By Michael O’Neill
It had to happen. And it did. On February 5, the Dow Jones Industrial Average (DJIA) suffered the largest intraday drop in history, falling nearly 1,600 points and on the heels of a 665 point drop the previous Friday. It was a collapse of Olympic proportions. Nasty, for sure. Unexpected; not at all.
The DJIA soared 45.8% from President Trump’s election on November 7, 2016, to January 26, 2018, without a meaningful correction. In January, daily gains accelerated like a nitrous-fueled funny car. It took a mere 13 days, from January 4 to January 18, to go from 25,000 to blasting above 26,000.
Even at that lofty level, pundits were predicting further gains. Rising global growth forecasts, US tax cuts, low unemployment and the belief US interest rate hikes would be gradual had visions of 30,000 dancing in their heads.
Alas, it was not to be. The February 2, US employment data reported a sharp jump in average hourly earnings in January, to 2.9% from 2.5% in December. Low readings of this metric were cited by Former Fed Chair Janet Yellen and her colleagues for preventing interest rates from rising. They weren’t low anymore, and that sent Treasury yields soaring. Rapidly rising interest rates are anathema to equities.
The high flying DJIA was shot down in flames, erasing all the gains since the beginning of December.
Chart: DIJA 1 year
Prices are struggling to rebound from Monday’s carnage, and the blood-letting hasn’t stopped. Equity traders, fund managers, etc. have ridden the “Trump rally” for a little over 14 months. They will be eager to protect those gains by selling into rallies, suggesting fresh gains may be hard to sustain. It is not a stretch to suggest that we have seen the high for the next few months.
The Olympic torch that was lit in Olympia Greece on October 24 will soon put fire to the cauldron in Pyeongchang, South Korea, heralding the start of the 2018 Winter Olympics.
Us Treasury Secretary Steven Mnuchin didn’t have a torch when he lit a fire of another kind, two weeks ago, in Davos, Switzerland. That’s where he proclaimed “a weaker dollar is good for the US.”
Immediately afterwards, headlines screamed, “US abandons strong dollar policy.” EURUSD roared higher, rising from 1.2300 to 1.2535. Sterling climbed from 1.3920 to 1.4340. USDCAD wasn’t bothered very much and only rose from 1.2280 to 1.2385. President Trump and later, Mr Mnuchin denied that the US had changed its currency policy and the US dollar began reversing gains.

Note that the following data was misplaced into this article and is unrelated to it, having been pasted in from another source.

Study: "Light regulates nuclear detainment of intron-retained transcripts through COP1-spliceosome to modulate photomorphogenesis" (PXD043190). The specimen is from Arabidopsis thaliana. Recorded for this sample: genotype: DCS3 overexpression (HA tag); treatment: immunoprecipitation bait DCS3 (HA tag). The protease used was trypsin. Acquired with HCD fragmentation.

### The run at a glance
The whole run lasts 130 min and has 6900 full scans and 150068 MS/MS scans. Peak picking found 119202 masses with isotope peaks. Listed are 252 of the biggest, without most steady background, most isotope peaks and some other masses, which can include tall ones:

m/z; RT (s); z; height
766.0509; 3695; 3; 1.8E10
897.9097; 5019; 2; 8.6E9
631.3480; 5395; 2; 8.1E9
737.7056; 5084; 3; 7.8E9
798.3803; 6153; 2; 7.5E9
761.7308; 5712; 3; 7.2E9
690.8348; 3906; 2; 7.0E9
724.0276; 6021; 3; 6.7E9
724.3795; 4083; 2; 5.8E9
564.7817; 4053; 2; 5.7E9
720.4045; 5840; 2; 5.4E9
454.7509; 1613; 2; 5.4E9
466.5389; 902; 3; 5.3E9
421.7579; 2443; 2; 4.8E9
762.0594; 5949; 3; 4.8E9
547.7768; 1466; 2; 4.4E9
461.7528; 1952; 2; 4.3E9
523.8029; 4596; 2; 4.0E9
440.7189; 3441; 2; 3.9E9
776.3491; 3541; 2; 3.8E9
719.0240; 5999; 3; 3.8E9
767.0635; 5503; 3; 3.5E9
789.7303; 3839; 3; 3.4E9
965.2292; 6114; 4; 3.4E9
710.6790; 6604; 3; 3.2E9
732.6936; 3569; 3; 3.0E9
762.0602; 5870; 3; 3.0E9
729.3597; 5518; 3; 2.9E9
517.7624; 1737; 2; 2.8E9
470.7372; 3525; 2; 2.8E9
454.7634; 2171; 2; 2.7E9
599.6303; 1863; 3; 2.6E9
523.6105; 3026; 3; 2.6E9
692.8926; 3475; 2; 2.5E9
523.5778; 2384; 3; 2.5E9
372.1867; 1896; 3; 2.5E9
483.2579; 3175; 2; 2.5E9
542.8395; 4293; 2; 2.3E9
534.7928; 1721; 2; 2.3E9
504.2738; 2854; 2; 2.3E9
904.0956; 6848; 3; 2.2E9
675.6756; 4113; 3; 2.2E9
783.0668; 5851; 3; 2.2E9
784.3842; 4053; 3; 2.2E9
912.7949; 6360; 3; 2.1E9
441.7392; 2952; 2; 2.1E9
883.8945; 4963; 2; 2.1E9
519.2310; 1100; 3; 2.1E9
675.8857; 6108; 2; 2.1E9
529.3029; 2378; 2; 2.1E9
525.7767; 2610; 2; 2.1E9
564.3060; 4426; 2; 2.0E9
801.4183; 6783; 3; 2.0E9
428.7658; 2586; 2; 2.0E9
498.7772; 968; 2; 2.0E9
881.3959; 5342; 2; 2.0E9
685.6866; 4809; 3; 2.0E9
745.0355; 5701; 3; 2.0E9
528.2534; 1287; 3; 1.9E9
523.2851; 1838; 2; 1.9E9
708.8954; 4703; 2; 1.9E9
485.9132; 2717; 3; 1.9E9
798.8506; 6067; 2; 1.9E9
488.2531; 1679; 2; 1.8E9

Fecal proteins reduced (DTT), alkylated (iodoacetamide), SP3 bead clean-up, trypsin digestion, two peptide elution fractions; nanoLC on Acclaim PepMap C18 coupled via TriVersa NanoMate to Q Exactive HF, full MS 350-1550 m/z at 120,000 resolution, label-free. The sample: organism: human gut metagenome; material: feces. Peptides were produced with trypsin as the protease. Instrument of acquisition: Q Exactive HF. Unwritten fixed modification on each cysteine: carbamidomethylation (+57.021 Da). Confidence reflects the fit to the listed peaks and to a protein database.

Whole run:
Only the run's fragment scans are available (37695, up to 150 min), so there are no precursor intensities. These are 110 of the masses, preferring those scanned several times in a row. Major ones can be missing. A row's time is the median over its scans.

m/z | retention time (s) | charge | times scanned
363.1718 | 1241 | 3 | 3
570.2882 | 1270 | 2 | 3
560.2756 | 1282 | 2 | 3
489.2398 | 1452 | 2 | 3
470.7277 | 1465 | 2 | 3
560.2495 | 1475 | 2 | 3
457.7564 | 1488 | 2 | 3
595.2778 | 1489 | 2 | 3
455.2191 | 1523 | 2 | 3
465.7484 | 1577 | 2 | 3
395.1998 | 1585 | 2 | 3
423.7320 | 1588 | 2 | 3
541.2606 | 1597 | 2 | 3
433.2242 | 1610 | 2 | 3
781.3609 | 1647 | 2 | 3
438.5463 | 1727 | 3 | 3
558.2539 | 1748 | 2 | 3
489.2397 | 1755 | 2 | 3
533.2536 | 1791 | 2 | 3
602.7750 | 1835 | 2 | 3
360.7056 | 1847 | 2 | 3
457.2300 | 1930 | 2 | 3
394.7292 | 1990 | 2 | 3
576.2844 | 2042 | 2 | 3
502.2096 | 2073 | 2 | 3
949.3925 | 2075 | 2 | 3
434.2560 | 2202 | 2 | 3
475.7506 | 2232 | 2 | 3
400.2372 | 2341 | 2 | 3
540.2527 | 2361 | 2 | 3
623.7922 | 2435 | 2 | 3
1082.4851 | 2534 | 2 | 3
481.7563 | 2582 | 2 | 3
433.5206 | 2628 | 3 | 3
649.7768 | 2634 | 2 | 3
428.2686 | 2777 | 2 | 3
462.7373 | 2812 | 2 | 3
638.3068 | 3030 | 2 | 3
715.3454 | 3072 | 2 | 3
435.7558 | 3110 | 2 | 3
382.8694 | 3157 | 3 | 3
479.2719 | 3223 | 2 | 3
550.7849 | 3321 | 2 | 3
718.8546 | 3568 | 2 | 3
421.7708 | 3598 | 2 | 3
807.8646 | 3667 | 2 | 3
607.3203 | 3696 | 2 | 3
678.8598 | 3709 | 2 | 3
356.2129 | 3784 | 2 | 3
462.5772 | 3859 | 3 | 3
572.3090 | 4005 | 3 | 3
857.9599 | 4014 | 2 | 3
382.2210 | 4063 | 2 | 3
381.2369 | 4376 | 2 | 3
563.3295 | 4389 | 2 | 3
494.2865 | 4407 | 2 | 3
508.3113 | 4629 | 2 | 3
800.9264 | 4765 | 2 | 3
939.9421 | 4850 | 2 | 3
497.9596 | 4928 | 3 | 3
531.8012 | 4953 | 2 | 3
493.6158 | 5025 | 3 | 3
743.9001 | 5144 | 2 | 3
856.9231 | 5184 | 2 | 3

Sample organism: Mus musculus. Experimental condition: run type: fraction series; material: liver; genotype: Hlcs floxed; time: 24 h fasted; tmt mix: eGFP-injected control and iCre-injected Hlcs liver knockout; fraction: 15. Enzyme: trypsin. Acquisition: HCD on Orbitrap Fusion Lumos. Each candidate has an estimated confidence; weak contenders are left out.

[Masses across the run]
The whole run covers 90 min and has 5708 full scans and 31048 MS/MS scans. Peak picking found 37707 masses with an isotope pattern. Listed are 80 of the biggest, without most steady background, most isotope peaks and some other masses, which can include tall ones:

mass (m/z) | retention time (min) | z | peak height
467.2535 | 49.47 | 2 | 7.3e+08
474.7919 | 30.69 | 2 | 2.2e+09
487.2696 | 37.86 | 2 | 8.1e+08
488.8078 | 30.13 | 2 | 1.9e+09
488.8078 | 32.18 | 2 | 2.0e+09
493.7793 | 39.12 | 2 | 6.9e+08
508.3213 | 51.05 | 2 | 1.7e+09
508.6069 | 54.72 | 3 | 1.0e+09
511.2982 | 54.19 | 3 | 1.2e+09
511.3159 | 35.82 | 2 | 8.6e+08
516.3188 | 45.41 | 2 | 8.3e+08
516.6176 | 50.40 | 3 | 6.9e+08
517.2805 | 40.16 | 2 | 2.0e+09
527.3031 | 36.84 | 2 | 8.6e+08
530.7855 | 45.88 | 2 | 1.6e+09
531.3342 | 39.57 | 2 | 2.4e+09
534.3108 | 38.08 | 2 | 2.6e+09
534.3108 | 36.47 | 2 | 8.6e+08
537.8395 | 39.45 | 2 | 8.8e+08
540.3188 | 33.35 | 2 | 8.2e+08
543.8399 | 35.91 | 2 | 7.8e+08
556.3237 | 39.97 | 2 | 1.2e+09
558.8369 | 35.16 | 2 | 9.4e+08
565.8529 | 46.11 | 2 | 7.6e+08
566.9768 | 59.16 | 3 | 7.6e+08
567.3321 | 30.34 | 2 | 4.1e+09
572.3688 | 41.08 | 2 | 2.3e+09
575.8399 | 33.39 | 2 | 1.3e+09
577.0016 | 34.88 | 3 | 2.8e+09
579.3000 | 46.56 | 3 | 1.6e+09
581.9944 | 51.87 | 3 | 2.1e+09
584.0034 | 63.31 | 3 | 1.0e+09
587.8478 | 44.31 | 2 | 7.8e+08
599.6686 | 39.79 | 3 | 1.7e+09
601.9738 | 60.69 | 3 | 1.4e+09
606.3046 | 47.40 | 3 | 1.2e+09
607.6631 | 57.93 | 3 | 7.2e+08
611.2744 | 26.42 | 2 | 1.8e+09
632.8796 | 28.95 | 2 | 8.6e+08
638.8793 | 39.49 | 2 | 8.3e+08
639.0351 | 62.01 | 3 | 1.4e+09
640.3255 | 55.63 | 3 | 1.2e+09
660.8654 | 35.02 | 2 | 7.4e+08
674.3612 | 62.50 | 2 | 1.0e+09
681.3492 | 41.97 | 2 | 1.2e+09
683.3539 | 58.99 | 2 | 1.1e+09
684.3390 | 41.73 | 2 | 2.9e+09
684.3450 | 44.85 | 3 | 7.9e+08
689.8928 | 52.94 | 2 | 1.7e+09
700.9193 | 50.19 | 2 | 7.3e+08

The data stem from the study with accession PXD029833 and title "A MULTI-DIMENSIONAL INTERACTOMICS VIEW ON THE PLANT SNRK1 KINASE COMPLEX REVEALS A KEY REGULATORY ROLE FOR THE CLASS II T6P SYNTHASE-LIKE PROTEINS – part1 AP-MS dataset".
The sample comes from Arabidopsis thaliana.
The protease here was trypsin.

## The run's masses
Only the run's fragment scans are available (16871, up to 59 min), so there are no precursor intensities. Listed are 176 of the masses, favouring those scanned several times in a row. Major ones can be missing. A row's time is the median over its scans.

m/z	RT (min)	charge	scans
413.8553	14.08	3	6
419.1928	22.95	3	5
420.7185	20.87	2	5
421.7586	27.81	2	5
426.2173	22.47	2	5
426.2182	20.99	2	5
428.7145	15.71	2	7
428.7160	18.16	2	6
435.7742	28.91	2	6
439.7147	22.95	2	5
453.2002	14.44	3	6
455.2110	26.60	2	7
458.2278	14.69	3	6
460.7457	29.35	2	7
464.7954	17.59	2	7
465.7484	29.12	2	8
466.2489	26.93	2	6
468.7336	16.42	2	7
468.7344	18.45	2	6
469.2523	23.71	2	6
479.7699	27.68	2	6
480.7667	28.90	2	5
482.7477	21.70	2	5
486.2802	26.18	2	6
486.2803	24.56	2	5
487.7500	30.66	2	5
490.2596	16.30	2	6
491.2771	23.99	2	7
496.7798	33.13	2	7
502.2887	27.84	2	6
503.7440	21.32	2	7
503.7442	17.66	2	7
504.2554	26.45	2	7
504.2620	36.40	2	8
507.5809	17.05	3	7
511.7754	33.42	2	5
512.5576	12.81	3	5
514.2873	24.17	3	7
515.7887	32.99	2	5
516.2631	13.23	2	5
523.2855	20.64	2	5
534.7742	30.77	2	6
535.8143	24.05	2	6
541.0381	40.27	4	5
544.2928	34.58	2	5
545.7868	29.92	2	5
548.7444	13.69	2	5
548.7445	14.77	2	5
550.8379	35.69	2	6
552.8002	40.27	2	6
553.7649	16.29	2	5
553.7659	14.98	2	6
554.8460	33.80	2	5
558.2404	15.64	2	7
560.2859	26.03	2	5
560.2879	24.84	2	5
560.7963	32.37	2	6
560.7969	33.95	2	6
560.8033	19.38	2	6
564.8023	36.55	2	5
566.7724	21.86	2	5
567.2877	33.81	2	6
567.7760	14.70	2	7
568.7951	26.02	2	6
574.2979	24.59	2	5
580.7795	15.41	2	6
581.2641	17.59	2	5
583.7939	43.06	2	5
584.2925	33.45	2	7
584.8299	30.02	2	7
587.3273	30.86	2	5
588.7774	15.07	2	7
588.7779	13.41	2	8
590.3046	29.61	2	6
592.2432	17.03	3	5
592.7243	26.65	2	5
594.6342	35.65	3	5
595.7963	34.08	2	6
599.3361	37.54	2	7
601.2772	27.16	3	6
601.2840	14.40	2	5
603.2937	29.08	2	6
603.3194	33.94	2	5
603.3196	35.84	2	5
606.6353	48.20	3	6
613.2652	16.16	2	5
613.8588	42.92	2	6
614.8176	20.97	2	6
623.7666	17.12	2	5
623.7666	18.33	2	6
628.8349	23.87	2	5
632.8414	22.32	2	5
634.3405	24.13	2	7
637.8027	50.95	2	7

Those soothing words may have appeased FX traders, but they did not have the same effect on European Central Bank council member Ewald Nowotny. Mr Nowotny in an interview with an Austrian magazine on February 1, was asked if President Trump’s tweets were a danger or uncertainty factor for international markets. He responded by saying “the US Treasury purposely pushes down the dollar and wants to keep it low.”
FX markets responded by buying US dollars which were already in demand due to rising US Treasury yields and risk aversion concerns.
US dollar gains this week need some perspective. The dollar has gotten stronger, but the current levels are well above where it was at the start of the year. The only exceptions are the Australian and Canadian dollars which are down modestly. The risk of further US dollar strength cannot be ruled out, especially if global equity indices continue to be unstable.
The equity market wobble wiped out all the gains for the UK’s FTSE 100 for 2018, but it didn’t seem to faze Bank of England Governor Mark Carney. At his press conference on February 8, after the BoE left rates unchanged, the governor said “it is certainly healthier when markets have two-way risk. You can have a trend, but a trend with two-way risk.”
The Bank of England left the door wide open to a May rate increase because of high inflation and stronger global growth than previously forecast.
The global equity market correction is a bit of a blessing for the Bank of Canada. The BoC justified the January 17 increase in the overnight rate to 1.5%, saying “inflation is close to target and the economy is operating roughly at capacity.” They admitted concern about the future of the North American Free Trade Agreement clouded their outlook.
The market focus shifted to the US dollar. It was falling steadily and lifted the Loonie in the process. On February 2, USDCAD appeared poised to shatter support at 1.2250 and sink to 1.1920. If it had happened, the move would have limited the BoC’s ability to raise rates to combat inflation.
They were saved by the US employment report and the rise in hourly wages. USDCAD soared, rising from 1.2250 to 1.2613 by February 8. One man’s blessing is another man’s curse, and in this case, free-falling equity markets led to a lot of cursing
Global equity markets have yet to stabilize, and that means the Olympic Cauldron isn’t the only thing getting torched.